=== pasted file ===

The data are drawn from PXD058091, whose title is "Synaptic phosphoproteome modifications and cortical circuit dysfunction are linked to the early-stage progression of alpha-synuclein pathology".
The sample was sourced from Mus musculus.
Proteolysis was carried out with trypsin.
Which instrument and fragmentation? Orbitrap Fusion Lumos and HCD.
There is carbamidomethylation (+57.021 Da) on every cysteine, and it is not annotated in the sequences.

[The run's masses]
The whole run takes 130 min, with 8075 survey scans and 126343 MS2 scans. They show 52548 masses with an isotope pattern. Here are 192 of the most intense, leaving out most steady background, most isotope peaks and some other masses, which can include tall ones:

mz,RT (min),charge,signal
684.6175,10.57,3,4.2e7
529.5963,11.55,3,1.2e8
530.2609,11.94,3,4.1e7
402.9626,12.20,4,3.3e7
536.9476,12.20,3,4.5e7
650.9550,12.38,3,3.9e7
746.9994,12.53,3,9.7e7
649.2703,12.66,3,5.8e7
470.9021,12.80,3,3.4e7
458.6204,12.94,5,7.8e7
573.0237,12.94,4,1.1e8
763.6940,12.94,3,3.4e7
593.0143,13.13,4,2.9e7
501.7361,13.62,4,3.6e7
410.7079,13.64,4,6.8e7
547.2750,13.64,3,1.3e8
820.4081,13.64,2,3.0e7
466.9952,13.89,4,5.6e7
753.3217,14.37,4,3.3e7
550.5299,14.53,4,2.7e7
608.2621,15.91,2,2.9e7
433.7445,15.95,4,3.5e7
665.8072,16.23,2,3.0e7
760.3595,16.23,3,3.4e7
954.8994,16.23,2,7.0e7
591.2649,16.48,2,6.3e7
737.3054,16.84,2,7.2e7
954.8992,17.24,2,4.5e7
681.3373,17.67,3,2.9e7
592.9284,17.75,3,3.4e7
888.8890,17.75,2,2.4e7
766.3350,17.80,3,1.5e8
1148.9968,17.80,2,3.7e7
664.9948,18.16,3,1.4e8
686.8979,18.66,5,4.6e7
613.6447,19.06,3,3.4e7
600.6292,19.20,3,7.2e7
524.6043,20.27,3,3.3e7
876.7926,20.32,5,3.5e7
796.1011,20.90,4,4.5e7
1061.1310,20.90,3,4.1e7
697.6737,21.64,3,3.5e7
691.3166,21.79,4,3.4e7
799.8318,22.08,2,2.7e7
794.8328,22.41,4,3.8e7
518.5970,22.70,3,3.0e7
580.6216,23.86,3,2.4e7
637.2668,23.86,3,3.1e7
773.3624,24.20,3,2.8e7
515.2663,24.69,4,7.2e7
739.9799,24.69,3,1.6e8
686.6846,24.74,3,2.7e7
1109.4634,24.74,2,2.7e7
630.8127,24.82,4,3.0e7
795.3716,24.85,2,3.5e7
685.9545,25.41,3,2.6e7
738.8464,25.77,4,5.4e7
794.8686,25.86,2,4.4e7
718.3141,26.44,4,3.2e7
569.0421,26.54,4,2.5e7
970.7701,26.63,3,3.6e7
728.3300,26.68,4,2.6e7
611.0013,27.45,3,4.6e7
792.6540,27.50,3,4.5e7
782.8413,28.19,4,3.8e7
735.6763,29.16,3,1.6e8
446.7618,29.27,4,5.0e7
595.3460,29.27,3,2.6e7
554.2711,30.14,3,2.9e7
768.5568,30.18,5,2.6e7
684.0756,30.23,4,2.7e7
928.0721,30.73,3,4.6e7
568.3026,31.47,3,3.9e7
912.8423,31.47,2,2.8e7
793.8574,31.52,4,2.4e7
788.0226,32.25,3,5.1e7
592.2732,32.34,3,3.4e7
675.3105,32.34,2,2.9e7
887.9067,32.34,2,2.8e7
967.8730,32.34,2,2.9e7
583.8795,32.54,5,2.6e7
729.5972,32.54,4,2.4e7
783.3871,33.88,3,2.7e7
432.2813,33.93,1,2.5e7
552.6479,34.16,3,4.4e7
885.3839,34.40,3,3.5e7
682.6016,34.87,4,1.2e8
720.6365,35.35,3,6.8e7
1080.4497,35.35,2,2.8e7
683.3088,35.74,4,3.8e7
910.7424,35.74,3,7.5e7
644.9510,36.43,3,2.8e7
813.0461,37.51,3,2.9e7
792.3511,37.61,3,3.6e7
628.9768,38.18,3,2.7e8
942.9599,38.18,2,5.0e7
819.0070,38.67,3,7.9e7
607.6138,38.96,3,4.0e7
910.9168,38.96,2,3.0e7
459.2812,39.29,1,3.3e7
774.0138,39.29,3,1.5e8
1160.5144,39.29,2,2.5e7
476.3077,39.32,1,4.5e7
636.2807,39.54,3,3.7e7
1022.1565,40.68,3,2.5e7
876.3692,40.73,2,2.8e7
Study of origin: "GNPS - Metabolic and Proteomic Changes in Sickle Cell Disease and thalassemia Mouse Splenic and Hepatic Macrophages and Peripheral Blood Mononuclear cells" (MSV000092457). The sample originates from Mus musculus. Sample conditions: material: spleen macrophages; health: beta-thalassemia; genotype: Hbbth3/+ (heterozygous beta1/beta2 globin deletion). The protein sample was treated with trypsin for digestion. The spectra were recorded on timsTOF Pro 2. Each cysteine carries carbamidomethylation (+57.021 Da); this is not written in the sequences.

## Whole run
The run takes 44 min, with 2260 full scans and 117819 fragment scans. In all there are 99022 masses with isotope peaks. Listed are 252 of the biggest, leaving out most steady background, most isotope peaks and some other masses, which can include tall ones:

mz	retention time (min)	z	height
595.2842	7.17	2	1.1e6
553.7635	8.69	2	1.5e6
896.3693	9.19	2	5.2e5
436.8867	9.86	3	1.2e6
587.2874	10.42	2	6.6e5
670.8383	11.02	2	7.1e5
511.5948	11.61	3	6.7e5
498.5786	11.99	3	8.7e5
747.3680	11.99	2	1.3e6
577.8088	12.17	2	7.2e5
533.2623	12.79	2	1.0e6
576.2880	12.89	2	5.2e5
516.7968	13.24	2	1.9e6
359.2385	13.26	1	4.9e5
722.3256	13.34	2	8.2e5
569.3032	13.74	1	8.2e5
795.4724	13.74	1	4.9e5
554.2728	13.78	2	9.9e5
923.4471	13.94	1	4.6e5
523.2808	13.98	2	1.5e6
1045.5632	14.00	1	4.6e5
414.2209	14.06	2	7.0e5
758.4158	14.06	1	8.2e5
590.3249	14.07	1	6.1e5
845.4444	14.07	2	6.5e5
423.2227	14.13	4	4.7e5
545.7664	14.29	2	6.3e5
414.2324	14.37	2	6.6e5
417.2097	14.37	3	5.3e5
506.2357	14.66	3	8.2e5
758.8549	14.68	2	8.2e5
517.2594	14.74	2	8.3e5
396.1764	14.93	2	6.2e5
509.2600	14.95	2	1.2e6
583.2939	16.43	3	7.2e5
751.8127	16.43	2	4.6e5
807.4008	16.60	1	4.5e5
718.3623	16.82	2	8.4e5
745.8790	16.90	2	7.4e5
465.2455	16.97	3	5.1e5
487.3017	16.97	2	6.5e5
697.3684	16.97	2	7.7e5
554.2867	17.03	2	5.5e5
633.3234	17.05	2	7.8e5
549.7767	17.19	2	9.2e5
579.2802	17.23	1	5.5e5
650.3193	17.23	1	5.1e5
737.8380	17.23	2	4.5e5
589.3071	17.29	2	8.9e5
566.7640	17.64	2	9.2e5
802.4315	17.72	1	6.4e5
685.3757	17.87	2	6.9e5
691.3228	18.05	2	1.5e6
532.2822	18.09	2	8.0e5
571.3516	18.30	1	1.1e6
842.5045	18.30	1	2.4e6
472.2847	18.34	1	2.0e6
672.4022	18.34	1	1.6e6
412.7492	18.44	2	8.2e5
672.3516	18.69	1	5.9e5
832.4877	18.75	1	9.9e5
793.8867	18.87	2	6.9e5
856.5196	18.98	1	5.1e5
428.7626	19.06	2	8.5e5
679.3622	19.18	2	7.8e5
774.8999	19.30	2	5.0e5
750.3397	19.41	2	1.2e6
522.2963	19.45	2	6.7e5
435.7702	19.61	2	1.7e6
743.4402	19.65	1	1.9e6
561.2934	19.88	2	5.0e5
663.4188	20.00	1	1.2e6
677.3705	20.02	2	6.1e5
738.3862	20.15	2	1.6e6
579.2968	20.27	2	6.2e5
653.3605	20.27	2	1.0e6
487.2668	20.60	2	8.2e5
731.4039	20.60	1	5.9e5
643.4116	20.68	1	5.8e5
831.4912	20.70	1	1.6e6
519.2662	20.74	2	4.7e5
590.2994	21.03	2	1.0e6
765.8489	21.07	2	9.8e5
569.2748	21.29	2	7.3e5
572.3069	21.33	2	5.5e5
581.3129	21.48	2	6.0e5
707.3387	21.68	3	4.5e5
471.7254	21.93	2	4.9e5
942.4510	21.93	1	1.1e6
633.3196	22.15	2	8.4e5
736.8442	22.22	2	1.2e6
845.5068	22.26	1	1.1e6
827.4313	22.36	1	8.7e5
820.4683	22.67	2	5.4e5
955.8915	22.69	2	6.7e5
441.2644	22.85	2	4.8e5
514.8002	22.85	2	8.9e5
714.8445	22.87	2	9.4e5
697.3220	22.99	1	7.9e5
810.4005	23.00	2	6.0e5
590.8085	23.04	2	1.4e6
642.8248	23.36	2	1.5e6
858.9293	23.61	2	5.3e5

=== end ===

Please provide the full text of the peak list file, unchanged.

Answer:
The data are drawn from PXD058091, whose title is "Synaptic phosphoproteome modifications and cortical circuit dysfunction are linked to the early-stage progression of alpha-synuclein pathology".
The sample was sourced from Mus musculus.
Proteolysis was carried out with trypsin.
Which instrument and fragmentation? Orbitrap Fusion Lumos and HCD.
There is carbamidomethylation (+57.021 Da) on every cysteine, and it is not annotated in the sequences.

[The run's masses]
The whole run takes 130 min, with 8075 survey scans and 126343 MS2 scans. They show 52548 masses with an isotope pattern. Here are 192 of the most intense, leaving out most steady background, most isotope peaks and some other masses, which can include tall ones:

mz,RT (min),charge,signal
684.6175,10.57,3,4.2e7
529.5963,11.55,3,1.2e8
530.2609,11.94,3,4.1e7
402.9626,12.20,4,3.3e7
536.9476,12.20,3,4.5e7
650.9550,12.38,3,3.9e7
746.9994,12.53,3,9.7e7
649.2703,12.66,3,5.8e7
470.9021,12.80,3,3.4e7
458.6204,12.94,5,7.8e7
573.0237,12.94,4,1.1e8
763.6940,12.94,3,3.4e7
593.0143,13.13,4,2.9e7
501.7361,13.62,4,3.6e7
410.7079,13.64,4,6.8e7
547.2750,13.64,3,1.3e8
820.4081,13.64,2,3.0e7
466.9952,13.89,4,5.6e7
753.3217,14.37,4,3.3e7
550.5299,14.53,4,2.7e7
608.2621,15.91,2,2.9e7
433.7445,15.95,4,3.5e7
665.8072,16.23,2,3.0e7
760.3595,16.23,3,3.4e7
954.8994,16.23,2,7.0e7
591.2649,16.48,2,6.3e7
737.3054,16.84,2,7.2e7
954.8992,17.24,2,4.5e7
681.3373,17.67,3,2.9e7
592.9284,17.75,3,3.4e7
888.8890,17.75,2,2.4e7
766.3350,17.80,3,1.5e8
1148.9968,17.80,2,3.7e7
664.9948,18.16,3,1.4e8
686.8979,18.66,5,4.6e7
613.6447,19.06,3,3.4e7
600.6292,19.20,3,7.2e7
524.6043,20.27,3,3.3e7
876.7926,20.32,5,3.5e7
796.1011,20.90,4,4.5e7
1061.1310,20.90,3,4.1e7
697.6737,21.64,3,3.5e7
691.3166,21.79,4,3.4e7
799.8318,22.08,2,2.7e7
794.8328,22.41,4,3.8e7
518.5970,22.70,3,3.0e7
580.6216,23.86,3,2.4e7
637.2668,23.86,3,3.1e7
773.3624,24.20,3,2.8e7
515.2663,24.69,4,7.2e7
739.9799,24.69,3,1.6e8
686.6846,24.74,3,2.7e7
1109.4634,24.74,2,2.7e7
630.8127,24.82,4,3.0e7
795.3716,24.85,2,3.5e7
685.9545,25.41,3,2.6e7
738.8464,25.77,4,5.4e7
794.8686,25.86,2,4.4e7
718.3141,26.44,4,3.2e7
569.0421,26.54,4,2.5e7
970.7701,26.63,3,3.6e7
728.3300,26.68,4,2.6e7
611.0013,27.45,3,4.6e7
792.6540,27.50,3,4.5e7
782.8413,28.19,4,3.8e7
735.6763,29.16,3,1.6e8
446.7618,29.27,4,5.0e7
595.3460,29.27,3,2.6e7
554.2711,30.14,3,2.9e7
768.5568,30.18,5,2.6e7
684.0756,30.23,4,2.7e7
928.0721,30.73,3,4.6e7
568.3026,31.47,3,3.9e7
912.8423,31.47,2,2.8e7
793.8574,31.52,4,2.4e7
788.0226,32.25,3,5.1e7
592.2732,32.34,3,3.4e7
675.3105,32.34,2,2.9e7
887.9067,32.34,2,2.8e7
967.8730,32.34,2,2.9e7
583.8795,32.54,5,2.6e7
729.5972,32.54,4,2.4e7
783.3871,33.88,3,2.7e7
432.2813,33.93,1,2.5e7
552.6479,34.16,3,4.4e7
885.3839,34.40,3,3.5e7
682.6016,34.87,4,1.2e8
720.6365,35.35,3,6.8e7
1080.4497,35.35,2,2.8e7
683.3088,35.74,4,3.8e7
910.7424,35.74,3,7.5e7
644.9510,36.43,3,2.8e7
813.0461,37.51,3,2.9e7
792.3511,37.61,3,3.6e7
628.9768,38.18,3,2.7e8
942.9599,38.18,2,5.0e7
819.0070,38.67,3,7.9e7
607.6138,38.96,3,4.0e7
910.9168,38.96,2,3.0e7
459.2812,39.29,1,3.3e7
774.0138,39.29,3,1.5e8
1160.5144,39.29,2,2.5e7
476.3077,39.32,1,4.5e7
636.2807,39.54,3,3.7e7
1022.1565,40.68,3,2.5e7
876.3692,40.73,2,2.8e7
Study of origin: "GNPS - Metabolic and Proteomic Changes in Sickle Cell Disease and thalassemia Mouse Splenic and Hepatic Macrophages and Peripheral Blood Mononuclear cells" (MSV000092457). The sample originates from Mus musculus. Sample conditions: material: spleen macrophages; health: beta-thalassemia; genotype: Hbbth3/+ (heterozygous beta1/beta2 globin deletion). The protein sample was treated with trypsin for digestion. The spectra were recorded on timsTOF Pro 2. Each cysteine carries carbamidomethylation (+57.021 Da); this is not written in the sequences.

## Whole run
The run takes 44 min, with 2260 full scans and 117819 fragment scans. In all there are 99022 masses with isotope peaks. Listed are 252 of the biggest, leaving out most steady background, most isotope peaks and some other masses, which can include tall ones:

mz	retention time (min)	z	height
595.2842	7.17	2	1.1e6
553.7635	8.69	2	1.5e6
896.3693	9.19	2	5.2e5
436.8867	9.86	3	1.2e6
587.2874	10.42	2	6.6e5
670.8383	11.02	2	7.1e5
511.5948	11.61	3	6.7e5
498.5786	11.99	3	8.7e5
747.3680	11.99	2	1.3e6
577.8088	12.17	2	7.2e5
533.2623	12.79	2	1.0e6
576.2880	12.89	2	5.2e5
516.7968	13.24	2	1.9e6
359.2385	13.26	1	4.9e5
722.3256	13.34	2	8.2e5
569.3032	13.74	1	8.2e5
795.4724	13.74	1	4.9e5
554.2728	13.78	2	9.9e5
923.4471	13.94	1	4.6e5
523.2808	13.98	2	1.5e6
1045.5632	14.00	1	4.6e5
414.2209	14.06	2	7.0e5
758.4158	14.06	1	8.2e5
590.3249	14.07	1	6.1e5
845.4444	14.07	2	6.5e5
423.2227	14.13	4	4.7e5
545.7664	14.29	2	6.3e5
414.2324	14.37	2	6.6e5
417.2097	14.37	3	5.3e5
506.2357	14.66	3	8.2e5
758.8549	14.68	2	8.2e5
517.2594	14.74	2	8.3e5
396.1764	14.93	2	6.2e5
509.2600	14.95	2	1.2e6
583.2939	16.43	3	7.2e5
751.8127	16.43	2	4.6e5
807.4008	16.60	1	4.5e5
718.3623	16.82	2	8.4e5
745.8790	16.90	2	7.4e5
465.2455	16.97	3	5.1e5
487.3017	16.97	2	6.5e5
697.3684	16.97	2	7.7e5
554.2867	17.03	2	5.5e5
633.3234	17.05	2	7.8e5
549.7767	17.19	2	9.2e5
579.2802	17.23	1	5.5e5
650.3193	17.23	1	5.1e5
737.8380	17.23	2	4.5e5
589.3071	17.29	2	8.9e5
566.7640	17.64	2	9.2e5
802.4315	17.72	1	6.4e5
685.3757	17.87	2	6.9e5
691.3228	18.05	2	1.5e6
532.2822	18.09	2	8.0e5
571.3516	18.30	1	1.1e6
842.5045	18.30	1	2.4e6
472.2847	18.34	1	2.0e6
672.4022	18.34	1	1.6e6
412.7492	18.44	2	8.2e5
672.3516	18.69	1	5.9e5
832.4877	18.75	1	9.9e5
793.8867	18.87	2	6.9e5
856.5196	18.98	1	5.1e5
428.7626	19.06	2	8.5e5
679.3622	19.18	2	7.8e5
774.8999	19.30	2	5.0e5
750.3397	19.41	2	1.2e6
522.2963	19.45	2	6.7e5
435.7702	19.61	2	1.7e6
743.4402	19.65	1	1.9e6
561.2934	19.88	2	5.0e5
663.4188	20.00	1	1.2e6
677.3705	20.02	2	6.1e5
738.3862	20.15	2	1.6e6
579.2968	20.27	2	6.2e5
653.3605	20.27	2	1.0e6
487.2668	20.60	2	8.2e5
731.4039	20.60	1	5.9e5
643.4116	20.68	1	5.8e5
831.4912	20.70	1	1.6e6
519.2662	20.74	2	4.7e5
590.2994	21.03	2	1.0e6
765.8489	21.07	2	9.8e5
569.2748	21.29	2	7.3e5
572.3069	21.33	2	5.5e5
581.3129	21.48	2	6.0e5
707.3387	21.68	3	4.5e5
471.7254	21.93	2	4.9e5
942.4510	21.93	1	1.1e6
633.3196	22.15	2	8.4e5
736.8442	22.22	2	1.2e6
845.5068	22.26	1	1.1e6
827.4313	22.36	1	8.7e5
820.4683	22.67	2	5.4e5
955.8915	22.69	2	6.7e5
441.2644	22.85	2	4.8e5
514.8002	22.85	2	8.9e5
714.8445	22.87	2	9.4e5
697.3220	22.99	1	7.9e5
810.4005	23.00	2	6.0e5
590.8085	23.04	2	1.4e6
642.8248	23.36	2	1.5e6
858.9293	23.61	2	5.3e5